Monday, December 16, 2013

Podcast: The Detective's Grave


Time for a new podcast! You can download today's episode from feedburner, archive.org,  or iTunes.


Today, we're back at Graceland Cemetery, searching for the grave of a deranged Victorian private detective. My job is pretty sweet.

I've lately been back working on the HH Holmes case, trying to gather, evaluate, and catalog all of the best data available. Researchers into the case will often come across the name Robert Corbitt (or Corbett), author of The Holmes Castle, possibly the first book on Holmes. He pushed the odd theory that Holmes was actually innocent of murder.  One does notice a pattern in article on him: one day he'll be saying he's found the evidence that will convict Holmes, then something bad will happen to him, then he'll be saying Holmes was innocent. The book is very rare now, but the text is collected in The Strange Case of Dr. H.H. Holmes.

Plenty of evidence suggests that he was a bit on the paranoid side, at the very least. He spoke to reporters often saying he knew that various Holmes victims had checked into various hotels under assumed names, or that he'd seen them on the street, but was never really able to back his claims up. Records and stories of him don't paint much of a flattering picture.

Above: the nifty grave of Timothy Webster,
a Pinkerton detective who helped save Abraham
Lincoln from an 1861 assassination attempt. The
"Harve Birch" mentioned on the stone is a
character in a James Fennimore Cooper
novel. How often do you see a pop
culture reference on a tombstone?
However, whatever his shortcomings as a private detective may be, had was actually present at the "murder castle" investigation, may have known Holmes personally (they certainly exchanged letters), and wound up in possession of a LOT of Holmes data that modern researchers can only dream of (letters, account books...even Holmes' own pistol and knife!) He is also the guy who discovered the "glass bending factory" that we've come to know as "The Body Dump."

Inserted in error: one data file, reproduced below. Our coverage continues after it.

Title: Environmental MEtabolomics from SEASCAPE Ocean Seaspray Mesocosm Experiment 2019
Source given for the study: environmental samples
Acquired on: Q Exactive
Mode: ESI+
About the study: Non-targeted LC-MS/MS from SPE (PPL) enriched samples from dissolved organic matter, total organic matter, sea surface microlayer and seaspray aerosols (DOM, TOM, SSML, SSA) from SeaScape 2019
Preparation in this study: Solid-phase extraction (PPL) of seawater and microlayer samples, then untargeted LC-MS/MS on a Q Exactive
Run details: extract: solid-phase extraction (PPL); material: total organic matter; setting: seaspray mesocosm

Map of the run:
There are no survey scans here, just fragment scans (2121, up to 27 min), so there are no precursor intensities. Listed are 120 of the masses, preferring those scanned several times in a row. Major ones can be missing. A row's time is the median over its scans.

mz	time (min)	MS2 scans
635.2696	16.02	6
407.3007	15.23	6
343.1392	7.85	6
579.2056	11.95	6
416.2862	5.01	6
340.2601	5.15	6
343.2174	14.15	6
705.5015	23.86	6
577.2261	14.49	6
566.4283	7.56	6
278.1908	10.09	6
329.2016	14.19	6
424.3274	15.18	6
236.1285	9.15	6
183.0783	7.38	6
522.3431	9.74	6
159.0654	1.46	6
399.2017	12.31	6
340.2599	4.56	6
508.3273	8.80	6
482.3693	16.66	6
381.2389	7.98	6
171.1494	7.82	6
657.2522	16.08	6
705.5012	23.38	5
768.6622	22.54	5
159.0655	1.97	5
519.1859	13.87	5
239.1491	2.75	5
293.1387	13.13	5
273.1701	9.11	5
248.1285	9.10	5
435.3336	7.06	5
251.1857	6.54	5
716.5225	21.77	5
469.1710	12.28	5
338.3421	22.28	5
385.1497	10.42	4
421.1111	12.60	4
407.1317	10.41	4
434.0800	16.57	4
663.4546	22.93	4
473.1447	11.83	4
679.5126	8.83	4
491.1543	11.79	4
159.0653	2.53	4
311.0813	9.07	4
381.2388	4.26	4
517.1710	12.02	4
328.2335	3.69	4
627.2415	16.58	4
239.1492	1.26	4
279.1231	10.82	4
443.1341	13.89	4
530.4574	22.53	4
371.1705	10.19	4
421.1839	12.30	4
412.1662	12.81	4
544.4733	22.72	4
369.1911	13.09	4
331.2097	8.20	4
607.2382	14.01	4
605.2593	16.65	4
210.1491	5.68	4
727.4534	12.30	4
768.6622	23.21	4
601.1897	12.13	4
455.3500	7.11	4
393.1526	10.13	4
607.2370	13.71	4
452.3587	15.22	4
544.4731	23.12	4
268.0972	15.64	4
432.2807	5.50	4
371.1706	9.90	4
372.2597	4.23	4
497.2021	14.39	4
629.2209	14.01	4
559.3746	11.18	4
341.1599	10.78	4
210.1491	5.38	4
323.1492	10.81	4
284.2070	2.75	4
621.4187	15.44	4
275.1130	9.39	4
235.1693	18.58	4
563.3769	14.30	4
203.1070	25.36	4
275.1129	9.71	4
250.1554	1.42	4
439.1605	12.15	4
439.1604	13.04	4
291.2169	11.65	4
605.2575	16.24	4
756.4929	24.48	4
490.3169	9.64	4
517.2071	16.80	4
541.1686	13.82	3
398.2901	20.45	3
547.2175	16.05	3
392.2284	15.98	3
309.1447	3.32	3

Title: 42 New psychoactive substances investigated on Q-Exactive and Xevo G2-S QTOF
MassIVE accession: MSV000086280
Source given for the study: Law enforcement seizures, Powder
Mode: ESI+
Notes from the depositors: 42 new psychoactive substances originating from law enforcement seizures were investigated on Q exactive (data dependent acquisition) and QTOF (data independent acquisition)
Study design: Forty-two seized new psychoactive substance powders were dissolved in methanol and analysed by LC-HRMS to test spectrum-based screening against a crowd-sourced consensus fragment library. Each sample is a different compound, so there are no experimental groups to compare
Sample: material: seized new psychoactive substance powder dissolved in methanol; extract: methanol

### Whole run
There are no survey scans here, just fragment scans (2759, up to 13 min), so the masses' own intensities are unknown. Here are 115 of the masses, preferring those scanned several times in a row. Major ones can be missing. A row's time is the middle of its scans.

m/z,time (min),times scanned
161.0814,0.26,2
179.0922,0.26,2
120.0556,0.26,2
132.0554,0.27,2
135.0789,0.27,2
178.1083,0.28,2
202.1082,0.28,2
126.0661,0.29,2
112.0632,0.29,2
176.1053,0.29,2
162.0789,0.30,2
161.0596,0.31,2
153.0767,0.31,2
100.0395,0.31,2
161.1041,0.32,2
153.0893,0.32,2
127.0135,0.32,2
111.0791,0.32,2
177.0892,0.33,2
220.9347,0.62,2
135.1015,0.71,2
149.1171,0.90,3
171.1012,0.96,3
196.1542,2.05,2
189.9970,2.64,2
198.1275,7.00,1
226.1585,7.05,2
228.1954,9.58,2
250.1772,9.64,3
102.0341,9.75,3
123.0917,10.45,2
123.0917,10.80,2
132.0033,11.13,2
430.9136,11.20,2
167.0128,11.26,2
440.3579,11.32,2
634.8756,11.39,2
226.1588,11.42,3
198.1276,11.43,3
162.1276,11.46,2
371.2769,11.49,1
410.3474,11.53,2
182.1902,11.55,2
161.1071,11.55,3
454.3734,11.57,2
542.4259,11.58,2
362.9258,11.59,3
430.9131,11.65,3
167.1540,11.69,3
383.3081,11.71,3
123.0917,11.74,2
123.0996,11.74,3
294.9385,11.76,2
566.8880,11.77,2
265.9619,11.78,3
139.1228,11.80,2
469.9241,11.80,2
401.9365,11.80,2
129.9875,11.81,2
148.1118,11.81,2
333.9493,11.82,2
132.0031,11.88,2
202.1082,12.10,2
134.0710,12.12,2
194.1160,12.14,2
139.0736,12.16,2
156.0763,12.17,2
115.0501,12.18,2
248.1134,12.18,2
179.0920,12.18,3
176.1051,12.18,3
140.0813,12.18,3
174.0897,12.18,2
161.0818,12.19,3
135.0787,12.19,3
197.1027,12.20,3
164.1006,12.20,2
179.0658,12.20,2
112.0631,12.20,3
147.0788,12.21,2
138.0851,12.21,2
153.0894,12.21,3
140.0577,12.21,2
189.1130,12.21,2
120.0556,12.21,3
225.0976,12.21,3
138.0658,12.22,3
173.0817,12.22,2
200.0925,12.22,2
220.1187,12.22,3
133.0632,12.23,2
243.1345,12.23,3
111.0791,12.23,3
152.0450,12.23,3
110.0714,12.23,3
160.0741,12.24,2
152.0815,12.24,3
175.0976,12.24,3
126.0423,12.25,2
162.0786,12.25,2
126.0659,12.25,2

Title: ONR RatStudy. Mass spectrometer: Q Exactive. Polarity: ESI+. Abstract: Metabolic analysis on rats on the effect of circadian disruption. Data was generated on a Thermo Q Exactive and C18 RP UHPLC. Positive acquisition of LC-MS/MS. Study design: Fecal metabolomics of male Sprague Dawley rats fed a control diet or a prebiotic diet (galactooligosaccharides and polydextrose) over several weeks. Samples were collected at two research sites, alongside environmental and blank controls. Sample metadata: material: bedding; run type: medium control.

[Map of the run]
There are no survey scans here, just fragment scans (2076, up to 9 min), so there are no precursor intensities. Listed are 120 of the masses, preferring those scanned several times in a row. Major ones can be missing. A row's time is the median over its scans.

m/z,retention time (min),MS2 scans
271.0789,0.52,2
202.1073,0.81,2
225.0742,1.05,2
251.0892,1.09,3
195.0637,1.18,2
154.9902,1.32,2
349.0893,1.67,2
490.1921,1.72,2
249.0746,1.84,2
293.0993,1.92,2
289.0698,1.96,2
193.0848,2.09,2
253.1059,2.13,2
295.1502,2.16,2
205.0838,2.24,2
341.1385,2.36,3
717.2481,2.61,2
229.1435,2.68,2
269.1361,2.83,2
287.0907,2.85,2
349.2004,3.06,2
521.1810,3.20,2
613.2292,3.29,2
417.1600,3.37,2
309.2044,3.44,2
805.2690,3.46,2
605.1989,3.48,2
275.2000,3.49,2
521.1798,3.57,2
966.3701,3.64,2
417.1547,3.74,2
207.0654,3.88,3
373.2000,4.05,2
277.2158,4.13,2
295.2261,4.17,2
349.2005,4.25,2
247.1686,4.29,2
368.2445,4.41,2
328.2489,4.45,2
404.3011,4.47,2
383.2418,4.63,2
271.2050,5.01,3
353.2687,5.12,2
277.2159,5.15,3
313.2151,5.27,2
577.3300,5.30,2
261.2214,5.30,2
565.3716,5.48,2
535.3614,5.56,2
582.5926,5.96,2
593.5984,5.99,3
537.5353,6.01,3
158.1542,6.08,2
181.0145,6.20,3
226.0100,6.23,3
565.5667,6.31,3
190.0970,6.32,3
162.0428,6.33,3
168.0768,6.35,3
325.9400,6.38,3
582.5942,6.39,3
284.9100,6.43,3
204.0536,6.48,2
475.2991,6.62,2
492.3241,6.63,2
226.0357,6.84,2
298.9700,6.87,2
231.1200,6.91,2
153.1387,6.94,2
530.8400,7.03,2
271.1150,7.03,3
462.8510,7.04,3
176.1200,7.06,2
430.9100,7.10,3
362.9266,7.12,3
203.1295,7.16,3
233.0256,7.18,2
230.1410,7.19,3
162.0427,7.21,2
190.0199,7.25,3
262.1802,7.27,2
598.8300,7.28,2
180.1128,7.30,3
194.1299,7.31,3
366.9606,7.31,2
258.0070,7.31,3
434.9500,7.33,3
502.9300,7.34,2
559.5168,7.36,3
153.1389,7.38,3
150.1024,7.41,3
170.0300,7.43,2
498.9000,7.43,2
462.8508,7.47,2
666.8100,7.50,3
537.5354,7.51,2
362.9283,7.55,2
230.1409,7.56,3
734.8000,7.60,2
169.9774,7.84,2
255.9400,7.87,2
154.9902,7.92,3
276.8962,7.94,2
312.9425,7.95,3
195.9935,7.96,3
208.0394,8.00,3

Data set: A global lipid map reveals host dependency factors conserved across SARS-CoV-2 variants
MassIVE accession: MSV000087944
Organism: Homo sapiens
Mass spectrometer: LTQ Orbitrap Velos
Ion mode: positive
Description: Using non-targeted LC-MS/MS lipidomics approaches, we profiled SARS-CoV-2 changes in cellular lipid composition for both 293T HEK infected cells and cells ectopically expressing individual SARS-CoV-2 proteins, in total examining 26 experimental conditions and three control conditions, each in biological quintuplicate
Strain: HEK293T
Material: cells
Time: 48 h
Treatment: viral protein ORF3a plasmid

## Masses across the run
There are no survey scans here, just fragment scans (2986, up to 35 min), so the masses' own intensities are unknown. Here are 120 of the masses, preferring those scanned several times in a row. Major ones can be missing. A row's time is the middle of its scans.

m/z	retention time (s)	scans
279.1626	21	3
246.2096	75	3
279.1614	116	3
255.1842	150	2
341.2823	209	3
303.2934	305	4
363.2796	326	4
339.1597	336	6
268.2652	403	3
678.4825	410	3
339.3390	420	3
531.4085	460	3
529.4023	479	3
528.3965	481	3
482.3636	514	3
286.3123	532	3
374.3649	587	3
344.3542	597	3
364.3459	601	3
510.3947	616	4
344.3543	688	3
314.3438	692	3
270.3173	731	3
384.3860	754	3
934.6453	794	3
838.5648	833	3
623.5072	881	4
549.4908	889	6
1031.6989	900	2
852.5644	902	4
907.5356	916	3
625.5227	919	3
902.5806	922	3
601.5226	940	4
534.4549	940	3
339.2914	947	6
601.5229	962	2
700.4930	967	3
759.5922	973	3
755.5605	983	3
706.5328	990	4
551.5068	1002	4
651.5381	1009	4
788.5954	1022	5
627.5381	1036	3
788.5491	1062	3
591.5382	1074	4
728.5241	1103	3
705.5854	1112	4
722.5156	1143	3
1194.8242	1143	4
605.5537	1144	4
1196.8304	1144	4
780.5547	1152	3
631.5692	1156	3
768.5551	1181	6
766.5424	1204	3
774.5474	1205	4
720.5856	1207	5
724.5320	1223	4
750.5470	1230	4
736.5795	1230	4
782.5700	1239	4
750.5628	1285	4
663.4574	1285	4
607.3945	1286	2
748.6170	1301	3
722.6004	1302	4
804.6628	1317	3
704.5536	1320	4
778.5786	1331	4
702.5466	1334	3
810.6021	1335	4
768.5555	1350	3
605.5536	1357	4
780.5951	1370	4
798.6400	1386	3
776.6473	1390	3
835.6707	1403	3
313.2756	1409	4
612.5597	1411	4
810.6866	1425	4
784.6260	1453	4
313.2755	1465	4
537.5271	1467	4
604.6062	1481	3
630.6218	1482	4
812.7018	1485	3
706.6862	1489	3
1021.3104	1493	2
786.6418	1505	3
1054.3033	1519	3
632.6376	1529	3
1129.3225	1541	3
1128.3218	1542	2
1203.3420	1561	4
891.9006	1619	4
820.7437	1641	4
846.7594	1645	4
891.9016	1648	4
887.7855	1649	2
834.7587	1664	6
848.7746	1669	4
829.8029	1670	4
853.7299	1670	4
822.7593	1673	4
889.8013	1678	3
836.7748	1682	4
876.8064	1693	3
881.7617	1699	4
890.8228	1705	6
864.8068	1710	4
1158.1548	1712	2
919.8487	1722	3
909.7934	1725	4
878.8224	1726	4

Anyway, Ray Johnson and I have been preparing an article on Corbitt, and found that he'd died in 1932 and the body was taken to Graceland cemetery. So on this cold December day, we headed up to the ol' graveyard in search of his grave. Along the way, we say several graves of people related to the Holmes case, including detective Allan Pinkerton, and discussed the cool stuff we saw along the way.  Ray and I will be recording a couple of podcasts about how we do this sort of research, including trips the archives, cemeteries, and more.  We hope to have a few new episodes up very soon!  Get Ray's book, Chicago's Haunt Detective



Again, you can download today's episode from feedburnerarchive.org,  or iTunes  (the episode may take a few hours to get to iTunes).
Or just listen right here:
 And if you're not sick of me, I also recently did a podcast interview for Your Chicago that was a lot of fun:




3 comments:

Corey said...

Actually Timothy Webster is buried in Onarga, Il. (where he had lived). There's no body under the memorial marker in Graceland cemetery.

Here's a photo of Webster's headstone: https://www.facebook.com/photo.php?fbid=381983668597054&set=pb.325344044261017.-2207520000.1387865021.&type=3&theater

Adam Selzer said...

Fascinating, Corey! Thanks for pointing that out. I think the whole "Pinkerton hall of fame" section deserves a post or podcast of its own one of these days.

Corey said...

A lot of fascinating stories/people are buried in the ground there. I spent the last decade researching Timothy Webster and Pinkerton for a biography I wrote about Webster (A Spy for the Union), and the real unfortunate thing is that a lot of Pinkerton's records were destroyed in the Great Chicago Fire of 1871, which is why so little is known about those early years.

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